By LORRAINE V. MURRAY | Published October 2, 2014
Every so often a reader writes me about a grown child who has left the Catholic faith. Invariably the worried parent longs for an answer to the big question. How can I draw this person back to the Catholic Church? Often hidden in these lines is an underlying worry: Did I do anything wrong?
I’m not a parent so I always start with that disclaimer, but I do have nieces, nephews and godchildren so it’s not like I’m living in a cave when it comes to families. Also, I left Catholicism behind in college, and didn’t return until my forties.
My own Catholic parents were spared the suffering of knowing their daughter had left the faith since I was skilled at covering my tracks. But many adult children are more open about their decisions, and their parents sometimes ask me, “What should I say? What books should I recommend?”
Sadly, there is no book you can hand someone that will magically bring them back into the Catholic fold. As for me, I had a book on my shelves for many years but never opened it. Then one day something prompted me to pick up Thomas Merton’s “Seven Storey Mountain” and start reading it.
What drew me in was Merton’s striking honesty about the years when he was searching for happiness in all the wrong places, and his remarkable change of heart later. To say that I identified with him would be an understatement.
Still, I could hand this tome to a nonbeliever today and they might never open it. It clearly took an outpouring of God’s grace to spur me to plumb its depths.
God stands at the heart knocking, but we decide whether or not to welcome him. Some parents, however, are so impatient for the child to open the door that they get tied up in emotional knots.
“How many people lose their peace because they want … to change those around them,” writes Father Jacques Philippe in his book “Searching for and Maintaining Peace.”
Peace of mind comes from understanding that fallen-away Catholics often have deep emotional wounds. In my case I had become ensnared by the treacherous trap of secularism that still lures many college students away from God. I was angry at God for all the suffering in the world, and later, when my parents died, I blamed him for their deaths.
When your child was young and skinned her knee, you could come running with Band-Aids and iodine, but there is no easy fix for a grown child with a hidden hurt.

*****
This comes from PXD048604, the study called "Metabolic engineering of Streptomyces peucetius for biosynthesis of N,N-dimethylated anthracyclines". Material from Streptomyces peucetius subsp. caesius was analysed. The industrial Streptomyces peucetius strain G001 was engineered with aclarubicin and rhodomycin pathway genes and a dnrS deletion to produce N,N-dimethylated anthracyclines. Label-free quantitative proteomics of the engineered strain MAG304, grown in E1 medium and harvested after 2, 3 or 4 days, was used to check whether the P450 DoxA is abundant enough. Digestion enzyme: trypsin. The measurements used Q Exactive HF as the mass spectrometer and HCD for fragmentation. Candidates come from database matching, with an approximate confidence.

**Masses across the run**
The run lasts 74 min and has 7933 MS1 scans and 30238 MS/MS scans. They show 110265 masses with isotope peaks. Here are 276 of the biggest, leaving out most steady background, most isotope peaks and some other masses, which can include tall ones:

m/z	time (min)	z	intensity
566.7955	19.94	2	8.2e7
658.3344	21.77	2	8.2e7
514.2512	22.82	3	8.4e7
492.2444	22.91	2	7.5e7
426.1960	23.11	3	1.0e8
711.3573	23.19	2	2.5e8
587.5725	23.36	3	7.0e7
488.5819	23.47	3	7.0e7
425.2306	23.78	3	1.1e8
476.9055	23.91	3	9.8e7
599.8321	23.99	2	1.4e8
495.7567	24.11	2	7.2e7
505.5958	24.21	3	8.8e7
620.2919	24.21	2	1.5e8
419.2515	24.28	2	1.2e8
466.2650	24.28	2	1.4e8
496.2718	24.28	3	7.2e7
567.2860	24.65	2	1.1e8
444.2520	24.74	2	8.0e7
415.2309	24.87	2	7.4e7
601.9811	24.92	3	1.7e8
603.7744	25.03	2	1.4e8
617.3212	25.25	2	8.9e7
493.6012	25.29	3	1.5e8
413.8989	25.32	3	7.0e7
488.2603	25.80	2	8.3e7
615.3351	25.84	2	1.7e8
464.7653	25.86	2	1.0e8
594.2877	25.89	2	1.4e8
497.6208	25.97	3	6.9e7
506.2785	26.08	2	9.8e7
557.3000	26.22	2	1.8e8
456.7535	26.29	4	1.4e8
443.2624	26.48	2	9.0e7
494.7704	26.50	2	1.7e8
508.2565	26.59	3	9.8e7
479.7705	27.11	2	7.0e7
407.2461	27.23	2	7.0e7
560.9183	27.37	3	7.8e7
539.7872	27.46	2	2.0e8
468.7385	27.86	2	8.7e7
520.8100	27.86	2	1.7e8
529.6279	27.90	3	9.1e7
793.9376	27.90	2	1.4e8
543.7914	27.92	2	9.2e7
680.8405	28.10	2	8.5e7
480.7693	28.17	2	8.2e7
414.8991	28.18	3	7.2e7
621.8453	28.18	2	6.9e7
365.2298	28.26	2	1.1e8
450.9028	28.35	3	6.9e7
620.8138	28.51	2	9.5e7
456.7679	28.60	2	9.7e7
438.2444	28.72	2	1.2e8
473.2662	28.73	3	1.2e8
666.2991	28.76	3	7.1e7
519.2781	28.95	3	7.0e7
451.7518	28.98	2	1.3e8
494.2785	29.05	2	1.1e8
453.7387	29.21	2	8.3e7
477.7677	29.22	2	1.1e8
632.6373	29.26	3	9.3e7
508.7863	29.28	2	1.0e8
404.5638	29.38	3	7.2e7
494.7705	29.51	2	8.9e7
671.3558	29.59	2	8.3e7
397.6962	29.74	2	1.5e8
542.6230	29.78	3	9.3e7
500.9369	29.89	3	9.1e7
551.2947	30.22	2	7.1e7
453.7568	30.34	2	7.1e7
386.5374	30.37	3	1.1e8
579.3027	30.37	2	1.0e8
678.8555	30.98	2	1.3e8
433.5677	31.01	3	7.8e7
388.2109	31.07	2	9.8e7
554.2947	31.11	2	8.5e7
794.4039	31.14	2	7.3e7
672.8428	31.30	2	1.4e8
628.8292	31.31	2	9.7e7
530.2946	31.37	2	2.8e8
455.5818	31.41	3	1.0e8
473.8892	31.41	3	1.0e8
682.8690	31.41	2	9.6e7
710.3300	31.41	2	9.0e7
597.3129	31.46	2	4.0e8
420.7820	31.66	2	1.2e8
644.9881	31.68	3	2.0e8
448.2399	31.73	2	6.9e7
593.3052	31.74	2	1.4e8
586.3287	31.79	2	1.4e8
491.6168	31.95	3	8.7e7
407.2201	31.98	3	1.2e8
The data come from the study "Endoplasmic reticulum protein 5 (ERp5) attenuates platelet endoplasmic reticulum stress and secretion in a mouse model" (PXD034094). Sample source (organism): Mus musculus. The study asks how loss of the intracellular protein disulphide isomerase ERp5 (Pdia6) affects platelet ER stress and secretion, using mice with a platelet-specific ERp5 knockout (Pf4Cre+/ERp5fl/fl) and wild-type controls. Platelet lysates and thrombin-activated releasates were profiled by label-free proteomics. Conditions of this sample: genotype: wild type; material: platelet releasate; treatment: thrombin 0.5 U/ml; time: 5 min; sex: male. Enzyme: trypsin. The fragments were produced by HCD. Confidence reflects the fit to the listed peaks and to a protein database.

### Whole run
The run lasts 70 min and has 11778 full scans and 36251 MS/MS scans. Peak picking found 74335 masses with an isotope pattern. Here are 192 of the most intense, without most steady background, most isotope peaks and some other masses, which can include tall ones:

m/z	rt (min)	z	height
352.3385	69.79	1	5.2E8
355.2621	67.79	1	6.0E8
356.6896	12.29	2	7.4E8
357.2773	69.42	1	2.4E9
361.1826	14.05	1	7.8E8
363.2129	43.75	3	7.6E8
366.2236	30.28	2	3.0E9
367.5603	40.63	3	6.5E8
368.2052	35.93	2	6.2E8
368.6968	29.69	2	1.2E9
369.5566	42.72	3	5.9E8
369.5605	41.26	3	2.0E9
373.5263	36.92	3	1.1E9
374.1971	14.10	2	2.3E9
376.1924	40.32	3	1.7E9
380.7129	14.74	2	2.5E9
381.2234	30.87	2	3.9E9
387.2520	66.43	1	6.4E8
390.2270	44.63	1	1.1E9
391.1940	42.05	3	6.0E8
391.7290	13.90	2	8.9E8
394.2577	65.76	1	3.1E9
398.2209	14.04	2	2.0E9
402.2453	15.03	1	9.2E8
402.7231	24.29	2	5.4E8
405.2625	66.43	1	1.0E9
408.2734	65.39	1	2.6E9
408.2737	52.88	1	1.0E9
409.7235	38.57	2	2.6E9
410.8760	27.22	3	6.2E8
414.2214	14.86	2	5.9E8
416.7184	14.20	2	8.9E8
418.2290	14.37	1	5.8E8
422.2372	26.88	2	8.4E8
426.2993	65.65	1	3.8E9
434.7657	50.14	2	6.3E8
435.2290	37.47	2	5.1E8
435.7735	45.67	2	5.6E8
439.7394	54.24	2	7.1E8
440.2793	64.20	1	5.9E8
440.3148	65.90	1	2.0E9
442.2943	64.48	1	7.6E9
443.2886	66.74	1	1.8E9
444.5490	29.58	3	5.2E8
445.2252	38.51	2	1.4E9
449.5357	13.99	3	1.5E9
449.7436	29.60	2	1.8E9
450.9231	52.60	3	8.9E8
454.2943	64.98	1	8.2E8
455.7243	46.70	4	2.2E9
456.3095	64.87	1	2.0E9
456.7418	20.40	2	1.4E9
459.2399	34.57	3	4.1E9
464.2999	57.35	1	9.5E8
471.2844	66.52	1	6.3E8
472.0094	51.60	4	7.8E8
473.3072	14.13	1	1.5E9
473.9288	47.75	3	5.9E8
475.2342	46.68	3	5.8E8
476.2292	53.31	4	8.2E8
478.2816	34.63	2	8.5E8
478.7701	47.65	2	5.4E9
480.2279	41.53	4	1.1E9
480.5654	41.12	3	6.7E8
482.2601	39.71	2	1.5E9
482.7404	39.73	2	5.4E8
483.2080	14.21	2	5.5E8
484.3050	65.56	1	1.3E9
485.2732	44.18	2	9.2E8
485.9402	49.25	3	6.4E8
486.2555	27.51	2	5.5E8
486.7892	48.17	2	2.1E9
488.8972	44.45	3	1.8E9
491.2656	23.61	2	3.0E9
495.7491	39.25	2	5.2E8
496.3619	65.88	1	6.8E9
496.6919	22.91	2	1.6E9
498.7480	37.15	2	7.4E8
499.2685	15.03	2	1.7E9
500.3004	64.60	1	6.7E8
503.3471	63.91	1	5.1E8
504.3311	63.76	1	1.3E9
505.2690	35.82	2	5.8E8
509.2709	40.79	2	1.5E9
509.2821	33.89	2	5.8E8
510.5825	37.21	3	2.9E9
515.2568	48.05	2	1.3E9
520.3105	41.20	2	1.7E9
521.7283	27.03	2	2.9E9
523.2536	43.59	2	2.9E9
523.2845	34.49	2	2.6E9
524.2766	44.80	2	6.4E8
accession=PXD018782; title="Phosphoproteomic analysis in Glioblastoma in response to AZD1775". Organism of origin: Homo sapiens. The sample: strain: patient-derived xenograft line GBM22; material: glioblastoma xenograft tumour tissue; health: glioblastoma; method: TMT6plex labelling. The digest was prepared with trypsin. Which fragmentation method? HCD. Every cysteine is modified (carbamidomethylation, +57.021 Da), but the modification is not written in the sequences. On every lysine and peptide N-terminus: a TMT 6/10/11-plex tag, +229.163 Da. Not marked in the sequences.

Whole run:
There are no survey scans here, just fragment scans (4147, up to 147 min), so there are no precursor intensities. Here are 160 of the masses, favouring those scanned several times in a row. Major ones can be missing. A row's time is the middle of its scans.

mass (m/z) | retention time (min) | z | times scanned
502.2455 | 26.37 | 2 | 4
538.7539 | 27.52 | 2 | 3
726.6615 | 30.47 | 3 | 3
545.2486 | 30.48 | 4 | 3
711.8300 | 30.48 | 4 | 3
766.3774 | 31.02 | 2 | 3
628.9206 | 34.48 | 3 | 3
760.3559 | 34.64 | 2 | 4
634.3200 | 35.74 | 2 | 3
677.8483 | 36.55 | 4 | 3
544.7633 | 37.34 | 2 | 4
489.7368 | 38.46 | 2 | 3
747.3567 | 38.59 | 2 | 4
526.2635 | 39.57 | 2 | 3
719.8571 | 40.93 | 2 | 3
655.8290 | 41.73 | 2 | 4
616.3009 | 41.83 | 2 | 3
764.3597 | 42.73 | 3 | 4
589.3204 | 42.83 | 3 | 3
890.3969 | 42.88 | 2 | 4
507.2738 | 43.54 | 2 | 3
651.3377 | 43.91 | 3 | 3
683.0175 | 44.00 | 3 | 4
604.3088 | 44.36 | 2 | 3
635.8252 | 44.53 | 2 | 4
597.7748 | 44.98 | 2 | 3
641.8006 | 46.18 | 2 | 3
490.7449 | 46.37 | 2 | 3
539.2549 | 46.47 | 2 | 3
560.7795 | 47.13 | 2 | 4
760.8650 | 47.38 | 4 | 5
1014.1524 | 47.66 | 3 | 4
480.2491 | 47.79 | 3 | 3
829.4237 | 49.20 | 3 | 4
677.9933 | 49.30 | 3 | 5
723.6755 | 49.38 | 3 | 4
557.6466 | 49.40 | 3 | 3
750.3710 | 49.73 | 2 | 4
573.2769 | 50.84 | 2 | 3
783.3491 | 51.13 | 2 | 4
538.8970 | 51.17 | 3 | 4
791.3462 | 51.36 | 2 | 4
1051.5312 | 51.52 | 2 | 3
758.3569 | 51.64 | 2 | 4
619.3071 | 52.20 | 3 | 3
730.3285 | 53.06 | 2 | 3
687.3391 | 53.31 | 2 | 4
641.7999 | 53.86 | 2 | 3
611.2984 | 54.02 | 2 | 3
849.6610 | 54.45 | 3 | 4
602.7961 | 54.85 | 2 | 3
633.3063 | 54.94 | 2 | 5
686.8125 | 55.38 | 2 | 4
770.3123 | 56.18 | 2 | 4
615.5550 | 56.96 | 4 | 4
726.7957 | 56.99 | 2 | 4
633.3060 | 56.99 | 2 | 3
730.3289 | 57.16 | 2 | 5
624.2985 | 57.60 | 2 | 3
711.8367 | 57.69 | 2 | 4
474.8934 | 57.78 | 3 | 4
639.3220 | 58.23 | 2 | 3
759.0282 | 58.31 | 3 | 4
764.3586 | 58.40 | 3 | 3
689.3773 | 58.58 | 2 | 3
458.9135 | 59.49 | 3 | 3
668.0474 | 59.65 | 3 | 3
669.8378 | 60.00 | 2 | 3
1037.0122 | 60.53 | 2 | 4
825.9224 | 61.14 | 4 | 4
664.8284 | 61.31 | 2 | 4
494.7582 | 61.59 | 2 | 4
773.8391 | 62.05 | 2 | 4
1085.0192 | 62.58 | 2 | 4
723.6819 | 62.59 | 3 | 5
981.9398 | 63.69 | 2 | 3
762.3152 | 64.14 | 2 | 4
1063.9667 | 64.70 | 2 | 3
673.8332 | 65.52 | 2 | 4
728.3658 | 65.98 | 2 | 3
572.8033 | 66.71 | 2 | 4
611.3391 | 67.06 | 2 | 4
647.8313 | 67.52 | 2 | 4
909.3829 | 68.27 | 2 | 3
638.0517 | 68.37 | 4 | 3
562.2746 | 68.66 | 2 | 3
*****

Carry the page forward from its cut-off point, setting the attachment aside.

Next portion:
In 1942 British author Caryll Houselander, who had left the fold and returned, suggested that if fallen-away Catholics encountered more sympathy and love, they would always come back. As she put it, the Church is their home, and leaving it means being “endlessly homesick.”
I always advise parents to pray, have Masses celebrated and offer up their Holy Communion for the child. I also remind them about a distraught woman long ago who prayed fervently and fasted for an adult son who rejected Christianity and was living with his mistress.
One bishop whom this mother implored for help assured her, “It is not possible that the son of so many tears should perish.” It took nine years to prove the clergyman right, but the son eventually converted, going on to become a priest and then a bishop himself.
Yes, that son was St. Augustine and the mother was St. Monica—and she is a good intercessor for parents worried about their children. But St. Monica did more than fast and pray. She also courageously told her son in no uncertain terms that his immortal soul was in danger because of his lifestyle.
It is also important to do the hardest thing of all, which is to surrender your beloved into the hands of God and recognize that the Good Shepherd is eager for his prodigal children to return to him.
I can also imagine St. Monica telling you: “Remain steadfast in your love! Continue seeing Christ in this wayward child.” And she might add, “Most of all, pray that your son or daughter will look into your eyes and behold Christ reflected there too.”
Lorraine Murray writes about her years as a fallen-away Catholic in “Confessions of an Ex-Feminist.” Artwork is by Jef Murray. Readers may contact the Murrays at email@example.com.